Critical to Materials Science

Characterization in materials science and engineering involves analyzing and understanding the properties of materials at scales both visible and invisible to the naked eye. Characterization techniques are used to obtain information about the chemical, physical, mechanical, and electrical properties of materials, which are critical for understanding their behavior and developing new materials with specific properties.

Materials characterization involves techniques such as microscopy, the use of microscopes to view materials at the microscopic and atomic scale, for example, and spectroscopy, which analyzes matter by measuring its interaction with light. Characterization is used to identify the properties of raw materials, monitor the quality of materials during processing and manufacturing, and evaluate the performance of materials in various applications.

Electron microscopy uses beams of electrons to form images of the atoms in a material.

top of the magnification range for a scanning electron microscope

Characterization at DMSE

Microscopy plays a big part in characterization science at DMSE, especially scanning electron microscopy, in which the surface of a material sample is scanned by a beam of electrons. DMSE researchers use an advanced technique called scanning transmission electron microscopy to shed new light on structure, chemistry, and function for a range of materials. They are also using machine learning to develop a self-driving microscope that could gather data faster than humans. DMSE teams use other techniques, including spectroscopy to study chemical and molecular properties of materials and X-ray diffraction to determine materials’ composition and crystal structure, the ordered arrangement of atoms in their makeup.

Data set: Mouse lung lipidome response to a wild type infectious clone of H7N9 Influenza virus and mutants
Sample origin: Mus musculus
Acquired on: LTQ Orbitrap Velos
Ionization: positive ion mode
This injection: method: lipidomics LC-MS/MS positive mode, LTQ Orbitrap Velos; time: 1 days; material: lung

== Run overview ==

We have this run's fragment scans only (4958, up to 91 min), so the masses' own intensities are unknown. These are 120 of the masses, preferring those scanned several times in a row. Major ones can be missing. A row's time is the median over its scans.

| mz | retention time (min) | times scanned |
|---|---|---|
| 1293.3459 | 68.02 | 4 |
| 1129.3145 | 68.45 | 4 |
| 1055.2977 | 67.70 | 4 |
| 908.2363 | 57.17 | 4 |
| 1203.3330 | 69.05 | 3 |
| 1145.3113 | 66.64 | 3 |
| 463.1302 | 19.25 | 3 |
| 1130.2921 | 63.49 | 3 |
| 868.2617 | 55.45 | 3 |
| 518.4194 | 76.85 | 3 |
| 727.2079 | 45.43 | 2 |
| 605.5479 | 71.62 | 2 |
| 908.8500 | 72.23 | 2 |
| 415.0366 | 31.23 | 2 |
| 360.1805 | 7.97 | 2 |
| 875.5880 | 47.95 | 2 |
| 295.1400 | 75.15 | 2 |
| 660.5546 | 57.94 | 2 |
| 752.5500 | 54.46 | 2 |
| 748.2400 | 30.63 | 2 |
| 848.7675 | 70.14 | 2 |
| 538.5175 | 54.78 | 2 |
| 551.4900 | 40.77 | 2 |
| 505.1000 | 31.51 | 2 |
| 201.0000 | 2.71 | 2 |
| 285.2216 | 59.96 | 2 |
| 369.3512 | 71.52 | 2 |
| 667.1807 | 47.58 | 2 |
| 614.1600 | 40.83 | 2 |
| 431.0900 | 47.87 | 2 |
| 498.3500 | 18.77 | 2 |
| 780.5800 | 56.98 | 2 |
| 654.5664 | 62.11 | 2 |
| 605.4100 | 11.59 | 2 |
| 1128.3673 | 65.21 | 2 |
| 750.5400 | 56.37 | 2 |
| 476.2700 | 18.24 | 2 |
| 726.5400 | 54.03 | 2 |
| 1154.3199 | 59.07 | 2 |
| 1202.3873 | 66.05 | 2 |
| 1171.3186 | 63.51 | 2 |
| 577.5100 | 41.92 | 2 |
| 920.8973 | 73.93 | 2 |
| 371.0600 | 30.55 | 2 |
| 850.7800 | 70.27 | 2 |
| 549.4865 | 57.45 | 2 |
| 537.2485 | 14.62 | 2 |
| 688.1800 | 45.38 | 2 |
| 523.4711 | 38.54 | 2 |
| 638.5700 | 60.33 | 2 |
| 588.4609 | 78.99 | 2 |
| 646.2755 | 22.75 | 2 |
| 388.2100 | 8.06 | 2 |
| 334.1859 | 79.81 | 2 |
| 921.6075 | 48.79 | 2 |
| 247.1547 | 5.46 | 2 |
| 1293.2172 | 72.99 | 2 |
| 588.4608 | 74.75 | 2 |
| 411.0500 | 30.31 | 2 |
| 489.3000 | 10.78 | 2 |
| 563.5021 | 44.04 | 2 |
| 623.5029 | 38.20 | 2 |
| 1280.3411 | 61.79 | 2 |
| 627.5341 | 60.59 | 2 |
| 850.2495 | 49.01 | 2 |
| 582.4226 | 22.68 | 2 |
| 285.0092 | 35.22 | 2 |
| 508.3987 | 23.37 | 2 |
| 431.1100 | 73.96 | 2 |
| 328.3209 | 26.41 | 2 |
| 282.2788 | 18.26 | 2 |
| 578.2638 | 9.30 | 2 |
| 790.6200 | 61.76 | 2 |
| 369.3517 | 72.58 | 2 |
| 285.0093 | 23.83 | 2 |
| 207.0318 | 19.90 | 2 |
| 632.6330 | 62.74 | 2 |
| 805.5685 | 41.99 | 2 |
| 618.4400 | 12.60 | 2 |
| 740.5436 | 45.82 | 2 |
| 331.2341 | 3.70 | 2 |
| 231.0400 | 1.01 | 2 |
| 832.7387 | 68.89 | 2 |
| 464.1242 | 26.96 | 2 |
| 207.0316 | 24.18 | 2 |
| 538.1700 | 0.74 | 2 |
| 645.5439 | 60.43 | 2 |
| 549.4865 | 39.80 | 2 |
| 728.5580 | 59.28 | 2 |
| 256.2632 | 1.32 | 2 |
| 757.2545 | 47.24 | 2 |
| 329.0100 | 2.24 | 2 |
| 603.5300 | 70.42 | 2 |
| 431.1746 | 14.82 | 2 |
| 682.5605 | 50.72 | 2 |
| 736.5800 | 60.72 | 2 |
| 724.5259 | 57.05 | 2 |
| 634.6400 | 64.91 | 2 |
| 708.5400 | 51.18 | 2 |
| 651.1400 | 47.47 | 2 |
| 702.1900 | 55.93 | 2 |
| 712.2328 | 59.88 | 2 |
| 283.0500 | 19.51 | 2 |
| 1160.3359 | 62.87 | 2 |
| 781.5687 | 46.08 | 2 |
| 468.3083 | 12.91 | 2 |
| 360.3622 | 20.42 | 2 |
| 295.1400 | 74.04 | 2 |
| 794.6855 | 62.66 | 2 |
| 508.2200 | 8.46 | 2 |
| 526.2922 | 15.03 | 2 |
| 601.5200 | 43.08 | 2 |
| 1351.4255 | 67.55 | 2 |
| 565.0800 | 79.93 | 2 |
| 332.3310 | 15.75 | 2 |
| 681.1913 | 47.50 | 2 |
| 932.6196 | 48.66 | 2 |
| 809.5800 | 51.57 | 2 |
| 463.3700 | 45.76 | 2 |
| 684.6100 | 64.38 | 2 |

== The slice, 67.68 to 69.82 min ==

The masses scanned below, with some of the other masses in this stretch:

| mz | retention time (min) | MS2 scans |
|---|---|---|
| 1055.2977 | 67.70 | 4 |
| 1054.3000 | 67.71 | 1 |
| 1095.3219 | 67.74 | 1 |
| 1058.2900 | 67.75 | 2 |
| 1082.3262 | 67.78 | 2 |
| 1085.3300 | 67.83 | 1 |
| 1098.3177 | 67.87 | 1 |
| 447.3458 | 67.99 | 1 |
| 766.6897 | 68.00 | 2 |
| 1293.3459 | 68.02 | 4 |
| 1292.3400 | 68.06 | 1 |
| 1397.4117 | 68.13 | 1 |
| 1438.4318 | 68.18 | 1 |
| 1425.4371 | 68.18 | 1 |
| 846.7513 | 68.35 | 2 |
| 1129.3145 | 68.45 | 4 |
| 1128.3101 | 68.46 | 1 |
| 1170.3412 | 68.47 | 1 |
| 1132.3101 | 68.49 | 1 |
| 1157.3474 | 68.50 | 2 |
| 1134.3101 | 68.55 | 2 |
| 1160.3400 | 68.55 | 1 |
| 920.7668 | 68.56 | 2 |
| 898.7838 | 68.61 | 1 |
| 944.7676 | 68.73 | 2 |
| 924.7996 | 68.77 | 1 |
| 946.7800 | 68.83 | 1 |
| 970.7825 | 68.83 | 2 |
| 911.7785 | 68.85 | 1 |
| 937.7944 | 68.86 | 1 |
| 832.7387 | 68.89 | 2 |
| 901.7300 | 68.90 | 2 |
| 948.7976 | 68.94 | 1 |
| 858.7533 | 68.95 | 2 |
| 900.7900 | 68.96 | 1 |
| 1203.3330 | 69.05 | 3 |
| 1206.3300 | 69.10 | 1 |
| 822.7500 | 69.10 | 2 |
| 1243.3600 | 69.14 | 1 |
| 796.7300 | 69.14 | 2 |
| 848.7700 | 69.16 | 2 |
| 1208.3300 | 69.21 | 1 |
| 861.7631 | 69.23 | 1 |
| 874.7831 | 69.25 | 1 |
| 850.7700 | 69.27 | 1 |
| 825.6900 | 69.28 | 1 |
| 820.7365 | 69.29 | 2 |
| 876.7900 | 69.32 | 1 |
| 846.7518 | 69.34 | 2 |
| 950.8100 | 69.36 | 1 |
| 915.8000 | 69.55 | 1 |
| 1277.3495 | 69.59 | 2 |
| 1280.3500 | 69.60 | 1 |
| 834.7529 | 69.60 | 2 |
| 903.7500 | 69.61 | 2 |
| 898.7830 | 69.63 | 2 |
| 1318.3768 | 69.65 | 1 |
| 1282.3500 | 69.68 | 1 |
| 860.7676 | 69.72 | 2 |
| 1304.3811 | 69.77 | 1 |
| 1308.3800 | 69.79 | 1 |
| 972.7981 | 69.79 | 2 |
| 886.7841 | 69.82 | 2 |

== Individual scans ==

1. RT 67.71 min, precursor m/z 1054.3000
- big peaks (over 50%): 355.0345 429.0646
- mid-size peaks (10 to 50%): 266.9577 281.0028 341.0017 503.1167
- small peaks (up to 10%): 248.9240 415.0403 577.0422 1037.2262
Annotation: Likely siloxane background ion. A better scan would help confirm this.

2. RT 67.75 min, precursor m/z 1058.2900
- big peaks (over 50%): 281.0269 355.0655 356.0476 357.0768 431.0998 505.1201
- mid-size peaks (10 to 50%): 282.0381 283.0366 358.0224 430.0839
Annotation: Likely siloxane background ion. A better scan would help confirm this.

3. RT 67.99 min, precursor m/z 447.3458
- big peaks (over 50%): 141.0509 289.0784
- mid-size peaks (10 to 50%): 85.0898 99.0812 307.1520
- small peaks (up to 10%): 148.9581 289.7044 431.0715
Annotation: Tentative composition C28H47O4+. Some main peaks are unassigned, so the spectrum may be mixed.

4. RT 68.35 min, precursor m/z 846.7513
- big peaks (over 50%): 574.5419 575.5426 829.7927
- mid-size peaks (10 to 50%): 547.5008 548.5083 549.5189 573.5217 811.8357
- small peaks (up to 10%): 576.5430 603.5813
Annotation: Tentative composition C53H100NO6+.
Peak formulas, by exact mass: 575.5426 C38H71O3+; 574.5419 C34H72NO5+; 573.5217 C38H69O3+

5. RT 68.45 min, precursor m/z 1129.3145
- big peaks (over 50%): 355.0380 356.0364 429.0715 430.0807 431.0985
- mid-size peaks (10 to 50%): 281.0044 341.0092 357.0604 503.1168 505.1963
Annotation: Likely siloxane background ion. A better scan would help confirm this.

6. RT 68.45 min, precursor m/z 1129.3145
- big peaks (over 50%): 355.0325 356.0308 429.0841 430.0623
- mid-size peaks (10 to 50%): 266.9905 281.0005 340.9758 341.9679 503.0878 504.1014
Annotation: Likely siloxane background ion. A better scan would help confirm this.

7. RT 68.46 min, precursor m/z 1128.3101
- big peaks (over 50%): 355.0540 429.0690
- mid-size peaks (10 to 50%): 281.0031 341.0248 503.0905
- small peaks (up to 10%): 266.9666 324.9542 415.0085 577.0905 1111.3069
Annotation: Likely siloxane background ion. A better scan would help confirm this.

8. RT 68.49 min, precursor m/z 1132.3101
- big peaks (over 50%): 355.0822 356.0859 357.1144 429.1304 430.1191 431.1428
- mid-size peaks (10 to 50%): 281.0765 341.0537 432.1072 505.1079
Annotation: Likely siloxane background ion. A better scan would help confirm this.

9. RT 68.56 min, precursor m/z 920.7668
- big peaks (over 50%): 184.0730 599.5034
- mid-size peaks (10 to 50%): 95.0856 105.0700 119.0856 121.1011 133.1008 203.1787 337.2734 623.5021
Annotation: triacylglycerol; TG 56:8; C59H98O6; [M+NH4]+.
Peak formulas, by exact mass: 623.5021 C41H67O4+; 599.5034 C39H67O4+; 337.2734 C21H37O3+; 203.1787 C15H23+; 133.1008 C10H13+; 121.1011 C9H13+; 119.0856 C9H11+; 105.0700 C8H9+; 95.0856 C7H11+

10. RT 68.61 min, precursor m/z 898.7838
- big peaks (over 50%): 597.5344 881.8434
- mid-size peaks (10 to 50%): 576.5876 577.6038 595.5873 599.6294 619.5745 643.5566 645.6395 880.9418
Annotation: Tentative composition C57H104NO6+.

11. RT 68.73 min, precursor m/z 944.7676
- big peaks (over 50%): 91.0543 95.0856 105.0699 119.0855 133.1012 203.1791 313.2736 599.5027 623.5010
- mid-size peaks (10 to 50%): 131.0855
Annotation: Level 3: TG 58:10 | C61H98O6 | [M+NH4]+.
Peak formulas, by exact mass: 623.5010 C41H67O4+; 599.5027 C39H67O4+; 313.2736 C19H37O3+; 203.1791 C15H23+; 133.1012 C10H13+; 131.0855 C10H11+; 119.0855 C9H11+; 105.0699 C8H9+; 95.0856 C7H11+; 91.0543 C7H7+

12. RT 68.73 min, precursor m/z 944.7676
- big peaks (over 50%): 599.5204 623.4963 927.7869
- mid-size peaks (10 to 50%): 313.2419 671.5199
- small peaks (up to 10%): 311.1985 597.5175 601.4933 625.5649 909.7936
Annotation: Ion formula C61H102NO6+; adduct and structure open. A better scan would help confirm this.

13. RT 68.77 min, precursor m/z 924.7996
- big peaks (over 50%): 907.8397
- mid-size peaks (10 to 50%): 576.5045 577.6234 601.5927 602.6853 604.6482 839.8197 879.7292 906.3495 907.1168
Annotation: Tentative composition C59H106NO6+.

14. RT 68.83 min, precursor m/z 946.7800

How hair deforms steel

Discovered why stainless-steel blades lose their sharpness over time. We found that a single strand of hair can cause the blade to chip. These degradations are more likely to happen if the blade’s microstructure is not uniform or if the blade cuts hair at an angle.

To find out why blades quickly get dull even when they interact with much softer material, like human hair.

Understanding the reasons for failure of materials provides us guidelines for improving them. In this case, making blades of more homogeneous microstructures will likely make them chip-resistant and last longer.

Microstructural and micro-mechanical characterization during hydrogen charging: An in situ scanning electron microscopy study

Developed novel methods to study the influence of hydrogen on metallic materials.

Detecting the presence of tiny hydrogen atoms in materials is difficult—so is evaluating their effects on material structure and properties. Systematic studies can best be conducted by charging the samples with hydrogen in real time while studying its effects in a scanning electron microscope.

Hydrogen embrittlement—or cracking in metals due to absorbed hydrogen—is a common phenomenon in high-strength metallic materials and a frustrating problem for many industries. Studying the process can yield techniques to slow or prevent these failures entirely.